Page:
“A Catholic Stewardship of the Environment – A Renewed Vision” – by Jim Ennis
In August 2011, National Catholic Rural Life Conference launched a pilot lay leadership-training program at a retreat center in rural South Dakota. The retreat center is situated on a knoll surrounded by acres and acres of corn, soybean, and alfalfa fields as far as the eye can see. In the evening there was a dramatic sunset amidst billowing clouds. A short while later the stars gradually appeared illuminating the immense dark sky. What beauty, what majesty! As I stood outside on that beautiful starry night, I was reminded of the passage in Psalm 19 where King David says,
The heavens are telling of the glory of God;
And their expanse is declaring the work of His hands.
Day to day pours forth speech,
And night to night reveals knowledge.
Nature often stirs us to ponder anew the age-old question, is there an intelligibility and purpose in this awesome creation? Clearly, when we look at neatly cultivated corn and soybean fields, and the bales of alfalfa lying picturesquely in the fields, we know there is an intelligence and order behind the well-managed lands. We may even ask ourselves the question, I wonder who farms this land, who cares for the livestock grazing on the hills, or who planted all the corn, soybeans, and alfalfa?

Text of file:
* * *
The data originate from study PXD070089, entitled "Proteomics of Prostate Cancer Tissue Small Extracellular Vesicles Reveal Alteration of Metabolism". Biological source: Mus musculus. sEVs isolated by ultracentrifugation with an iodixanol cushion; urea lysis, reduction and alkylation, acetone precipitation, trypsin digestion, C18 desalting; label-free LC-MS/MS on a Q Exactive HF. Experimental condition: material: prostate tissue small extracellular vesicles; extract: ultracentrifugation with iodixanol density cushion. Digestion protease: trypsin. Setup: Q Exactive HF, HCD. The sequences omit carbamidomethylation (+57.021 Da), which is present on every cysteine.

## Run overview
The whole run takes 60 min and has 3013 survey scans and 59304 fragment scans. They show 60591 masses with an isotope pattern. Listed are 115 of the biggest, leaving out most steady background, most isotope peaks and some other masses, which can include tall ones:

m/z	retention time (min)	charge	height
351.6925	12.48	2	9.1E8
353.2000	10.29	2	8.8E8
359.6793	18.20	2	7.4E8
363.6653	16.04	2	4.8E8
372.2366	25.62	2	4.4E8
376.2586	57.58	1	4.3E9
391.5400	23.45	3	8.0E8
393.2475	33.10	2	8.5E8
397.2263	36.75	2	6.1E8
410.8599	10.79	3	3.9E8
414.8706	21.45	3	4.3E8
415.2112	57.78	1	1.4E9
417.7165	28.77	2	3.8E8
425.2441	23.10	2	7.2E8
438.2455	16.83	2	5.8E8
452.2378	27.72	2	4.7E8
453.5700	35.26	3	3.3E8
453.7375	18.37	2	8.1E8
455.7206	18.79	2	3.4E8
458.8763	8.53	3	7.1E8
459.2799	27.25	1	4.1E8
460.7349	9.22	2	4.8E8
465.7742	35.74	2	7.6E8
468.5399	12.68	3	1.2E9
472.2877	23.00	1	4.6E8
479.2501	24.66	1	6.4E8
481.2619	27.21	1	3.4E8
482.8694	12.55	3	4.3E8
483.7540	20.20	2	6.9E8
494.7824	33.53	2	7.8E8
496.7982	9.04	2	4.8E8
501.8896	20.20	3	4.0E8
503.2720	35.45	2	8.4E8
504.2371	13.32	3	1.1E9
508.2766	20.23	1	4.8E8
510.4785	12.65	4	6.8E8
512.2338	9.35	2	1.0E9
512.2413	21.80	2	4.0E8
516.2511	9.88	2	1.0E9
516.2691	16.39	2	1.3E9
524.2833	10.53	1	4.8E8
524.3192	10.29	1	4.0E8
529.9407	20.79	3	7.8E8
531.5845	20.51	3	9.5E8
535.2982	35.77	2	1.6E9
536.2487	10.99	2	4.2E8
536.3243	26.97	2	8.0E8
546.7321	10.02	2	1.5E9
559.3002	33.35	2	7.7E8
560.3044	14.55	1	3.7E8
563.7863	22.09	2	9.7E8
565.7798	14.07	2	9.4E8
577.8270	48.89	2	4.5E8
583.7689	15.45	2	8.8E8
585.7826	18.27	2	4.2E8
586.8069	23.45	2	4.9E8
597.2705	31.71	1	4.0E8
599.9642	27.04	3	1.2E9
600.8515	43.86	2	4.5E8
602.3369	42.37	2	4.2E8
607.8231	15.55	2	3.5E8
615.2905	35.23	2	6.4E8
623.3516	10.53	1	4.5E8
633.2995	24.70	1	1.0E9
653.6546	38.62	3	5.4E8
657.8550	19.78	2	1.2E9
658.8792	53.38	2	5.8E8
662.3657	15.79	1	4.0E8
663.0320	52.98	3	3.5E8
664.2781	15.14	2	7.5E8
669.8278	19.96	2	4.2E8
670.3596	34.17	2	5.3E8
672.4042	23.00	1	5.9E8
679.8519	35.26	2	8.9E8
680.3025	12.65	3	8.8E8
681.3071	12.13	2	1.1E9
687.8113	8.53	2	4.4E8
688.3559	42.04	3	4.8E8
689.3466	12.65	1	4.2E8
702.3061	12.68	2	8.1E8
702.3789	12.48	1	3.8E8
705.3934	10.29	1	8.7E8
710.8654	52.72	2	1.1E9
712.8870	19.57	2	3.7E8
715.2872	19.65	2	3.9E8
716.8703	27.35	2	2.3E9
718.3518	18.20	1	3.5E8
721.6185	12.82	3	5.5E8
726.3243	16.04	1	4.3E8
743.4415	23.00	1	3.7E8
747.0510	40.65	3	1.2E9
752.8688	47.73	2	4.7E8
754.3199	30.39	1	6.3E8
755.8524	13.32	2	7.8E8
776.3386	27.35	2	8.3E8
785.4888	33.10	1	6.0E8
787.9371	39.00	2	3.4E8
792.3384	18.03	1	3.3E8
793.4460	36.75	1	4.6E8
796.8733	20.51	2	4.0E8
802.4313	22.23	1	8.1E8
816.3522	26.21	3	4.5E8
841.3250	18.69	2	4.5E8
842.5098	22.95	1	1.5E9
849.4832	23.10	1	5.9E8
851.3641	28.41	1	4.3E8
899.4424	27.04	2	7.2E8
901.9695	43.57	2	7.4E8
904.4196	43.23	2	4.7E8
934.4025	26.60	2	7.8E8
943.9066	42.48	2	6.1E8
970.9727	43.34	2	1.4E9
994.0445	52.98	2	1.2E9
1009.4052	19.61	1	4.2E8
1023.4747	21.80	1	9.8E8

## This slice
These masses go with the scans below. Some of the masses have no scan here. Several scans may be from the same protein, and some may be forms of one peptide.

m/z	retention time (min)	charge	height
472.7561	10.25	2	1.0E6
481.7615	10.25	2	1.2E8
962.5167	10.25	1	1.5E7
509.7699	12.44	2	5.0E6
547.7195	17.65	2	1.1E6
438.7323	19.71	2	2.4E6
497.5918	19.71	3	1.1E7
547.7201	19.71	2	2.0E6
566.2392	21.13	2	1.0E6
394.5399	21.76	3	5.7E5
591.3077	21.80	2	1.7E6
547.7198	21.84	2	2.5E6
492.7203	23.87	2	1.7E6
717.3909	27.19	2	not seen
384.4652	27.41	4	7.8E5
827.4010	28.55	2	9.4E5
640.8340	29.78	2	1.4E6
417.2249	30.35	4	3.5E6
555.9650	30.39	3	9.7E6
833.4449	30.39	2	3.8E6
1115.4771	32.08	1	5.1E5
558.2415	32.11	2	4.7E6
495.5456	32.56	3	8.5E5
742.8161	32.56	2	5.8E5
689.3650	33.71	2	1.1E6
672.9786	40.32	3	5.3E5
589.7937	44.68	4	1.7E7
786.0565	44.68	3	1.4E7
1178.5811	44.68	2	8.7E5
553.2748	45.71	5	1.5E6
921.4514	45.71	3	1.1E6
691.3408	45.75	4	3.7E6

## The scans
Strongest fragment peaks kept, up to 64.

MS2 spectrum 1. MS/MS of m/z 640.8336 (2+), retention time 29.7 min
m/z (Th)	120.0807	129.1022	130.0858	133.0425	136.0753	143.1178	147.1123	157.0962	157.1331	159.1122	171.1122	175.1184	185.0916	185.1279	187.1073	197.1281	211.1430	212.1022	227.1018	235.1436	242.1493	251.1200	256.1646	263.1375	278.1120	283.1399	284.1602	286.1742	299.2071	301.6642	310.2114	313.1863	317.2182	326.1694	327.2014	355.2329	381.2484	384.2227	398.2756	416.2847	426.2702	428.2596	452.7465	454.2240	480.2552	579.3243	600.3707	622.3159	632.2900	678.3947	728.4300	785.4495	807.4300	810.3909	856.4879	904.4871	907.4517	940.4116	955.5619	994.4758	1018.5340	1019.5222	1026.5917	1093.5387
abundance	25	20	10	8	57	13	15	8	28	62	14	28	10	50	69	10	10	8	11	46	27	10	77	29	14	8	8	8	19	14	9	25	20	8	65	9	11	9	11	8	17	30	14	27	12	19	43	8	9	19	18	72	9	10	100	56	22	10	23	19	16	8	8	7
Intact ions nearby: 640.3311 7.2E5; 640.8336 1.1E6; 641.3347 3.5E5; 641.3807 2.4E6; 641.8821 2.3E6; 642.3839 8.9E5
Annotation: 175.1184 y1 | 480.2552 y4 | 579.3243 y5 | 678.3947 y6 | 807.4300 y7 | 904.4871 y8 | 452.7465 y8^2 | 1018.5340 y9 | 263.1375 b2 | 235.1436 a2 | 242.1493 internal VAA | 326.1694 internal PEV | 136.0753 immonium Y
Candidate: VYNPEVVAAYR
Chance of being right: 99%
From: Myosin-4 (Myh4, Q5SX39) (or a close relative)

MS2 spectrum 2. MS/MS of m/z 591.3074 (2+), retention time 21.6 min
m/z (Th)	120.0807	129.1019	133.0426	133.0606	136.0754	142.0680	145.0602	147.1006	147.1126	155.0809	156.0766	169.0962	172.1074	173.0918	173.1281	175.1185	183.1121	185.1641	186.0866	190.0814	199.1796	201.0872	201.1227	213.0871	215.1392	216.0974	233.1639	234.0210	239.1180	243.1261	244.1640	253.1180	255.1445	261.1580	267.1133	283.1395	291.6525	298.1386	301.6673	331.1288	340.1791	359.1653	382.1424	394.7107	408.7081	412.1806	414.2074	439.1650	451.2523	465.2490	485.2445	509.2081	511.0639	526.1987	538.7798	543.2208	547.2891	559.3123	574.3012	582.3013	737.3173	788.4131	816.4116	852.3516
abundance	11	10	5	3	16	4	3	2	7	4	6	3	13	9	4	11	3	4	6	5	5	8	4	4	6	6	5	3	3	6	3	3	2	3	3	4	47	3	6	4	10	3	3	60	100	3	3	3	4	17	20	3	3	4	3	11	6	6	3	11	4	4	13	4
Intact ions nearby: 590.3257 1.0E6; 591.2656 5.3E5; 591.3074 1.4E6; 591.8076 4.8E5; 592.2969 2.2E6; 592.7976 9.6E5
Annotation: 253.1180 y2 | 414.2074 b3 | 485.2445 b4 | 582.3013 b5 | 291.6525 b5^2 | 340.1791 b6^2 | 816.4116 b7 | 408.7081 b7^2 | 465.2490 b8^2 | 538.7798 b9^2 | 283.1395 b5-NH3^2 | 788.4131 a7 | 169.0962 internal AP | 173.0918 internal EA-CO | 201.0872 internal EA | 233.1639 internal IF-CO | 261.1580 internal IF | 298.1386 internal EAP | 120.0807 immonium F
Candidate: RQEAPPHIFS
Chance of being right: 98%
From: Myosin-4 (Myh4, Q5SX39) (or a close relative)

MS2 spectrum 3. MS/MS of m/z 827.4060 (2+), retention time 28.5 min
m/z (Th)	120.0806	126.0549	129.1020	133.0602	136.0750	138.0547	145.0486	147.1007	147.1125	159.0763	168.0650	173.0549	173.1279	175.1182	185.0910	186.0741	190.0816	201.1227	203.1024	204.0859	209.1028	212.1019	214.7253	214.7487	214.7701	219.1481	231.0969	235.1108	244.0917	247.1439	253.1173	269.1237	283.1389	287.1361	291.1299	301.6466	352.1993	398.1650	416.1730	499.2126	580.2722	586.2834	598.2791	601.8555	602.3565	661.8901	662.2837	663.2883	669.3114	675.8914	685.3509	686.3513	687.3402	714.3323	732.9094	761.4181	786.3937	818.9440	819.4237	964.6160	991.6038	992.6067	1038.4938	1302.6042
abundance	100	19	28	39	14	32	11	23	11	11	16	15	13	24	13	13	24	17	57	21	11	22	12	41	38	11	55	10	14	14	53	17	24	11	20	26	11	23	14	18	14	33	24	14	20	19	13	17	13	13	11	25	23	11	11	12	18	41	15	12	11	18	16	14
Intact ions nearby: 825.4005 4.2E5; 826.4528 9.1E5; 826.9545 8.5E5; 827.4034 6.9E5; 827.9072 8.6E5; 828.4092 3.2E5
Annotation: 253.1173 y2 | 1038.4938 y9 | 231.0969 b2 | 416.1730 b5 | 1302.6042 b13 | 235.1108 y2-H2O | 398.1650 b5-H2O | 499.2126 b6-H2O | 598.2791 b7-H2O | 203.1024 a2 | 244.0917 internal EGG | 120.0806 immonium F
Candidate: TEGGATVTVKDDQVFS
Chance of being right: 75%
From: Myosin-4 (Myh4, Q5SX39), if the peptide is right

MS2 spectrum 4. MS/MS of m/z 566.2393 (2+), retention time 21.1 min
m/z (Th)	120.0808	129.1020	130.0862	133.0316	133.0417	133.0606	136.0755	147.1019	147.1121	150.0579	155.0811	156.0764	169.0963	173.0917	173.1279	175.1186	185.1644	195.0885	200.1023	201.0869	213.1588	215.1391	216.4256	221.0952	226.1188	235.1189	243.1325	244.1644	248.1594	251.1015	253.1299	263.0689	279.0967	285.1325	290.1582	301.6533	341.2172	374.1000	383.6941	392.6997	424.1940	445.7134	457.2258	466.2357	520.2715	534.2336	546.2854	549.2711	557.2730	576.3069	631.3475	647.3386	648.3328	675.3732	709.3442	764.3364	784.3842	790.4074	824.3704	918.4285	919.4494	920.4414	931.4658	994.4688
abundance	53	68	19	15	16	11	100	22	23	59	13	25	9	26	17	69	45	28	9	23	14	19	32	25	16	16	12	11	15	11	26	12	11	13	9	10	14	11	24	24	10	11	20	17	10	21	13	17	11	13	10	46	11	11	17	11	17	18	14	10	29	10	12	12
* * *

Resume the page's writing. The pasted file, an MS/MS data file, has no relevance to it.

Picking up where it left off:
Mr John Modra | Wednesday, March 07, 2012
Particularly Like your Para 4 . Great that you focus on the needs of farmers who are at risk world wide of being considered sinners and not salt in their God given work . The most critical question for the whole Christian church is not about the personal responses ( because they have generally worked fairly well in our spaces) but the ignorant and arrogant political responses to their work . If the earth was filled with faith filled farmers there would be no problem as people faithful to a “caring for all creation imperative “will strive to adjust to genuine degradation threats .Identification of risk is a site thing so ALL farmers need the protection of someone who knows and cares for their territory –as much a they do . A production ecologist . The whole church needs to resist broad risk assessment and solutions developed away from the site ( too political ) .Give farmers a friend who tells it like it is and keeps them safe from the dangers of those who will tell it ( working with nature involves some risk) to anyone and the press in particular . Support http://productionecologists.blogspot.com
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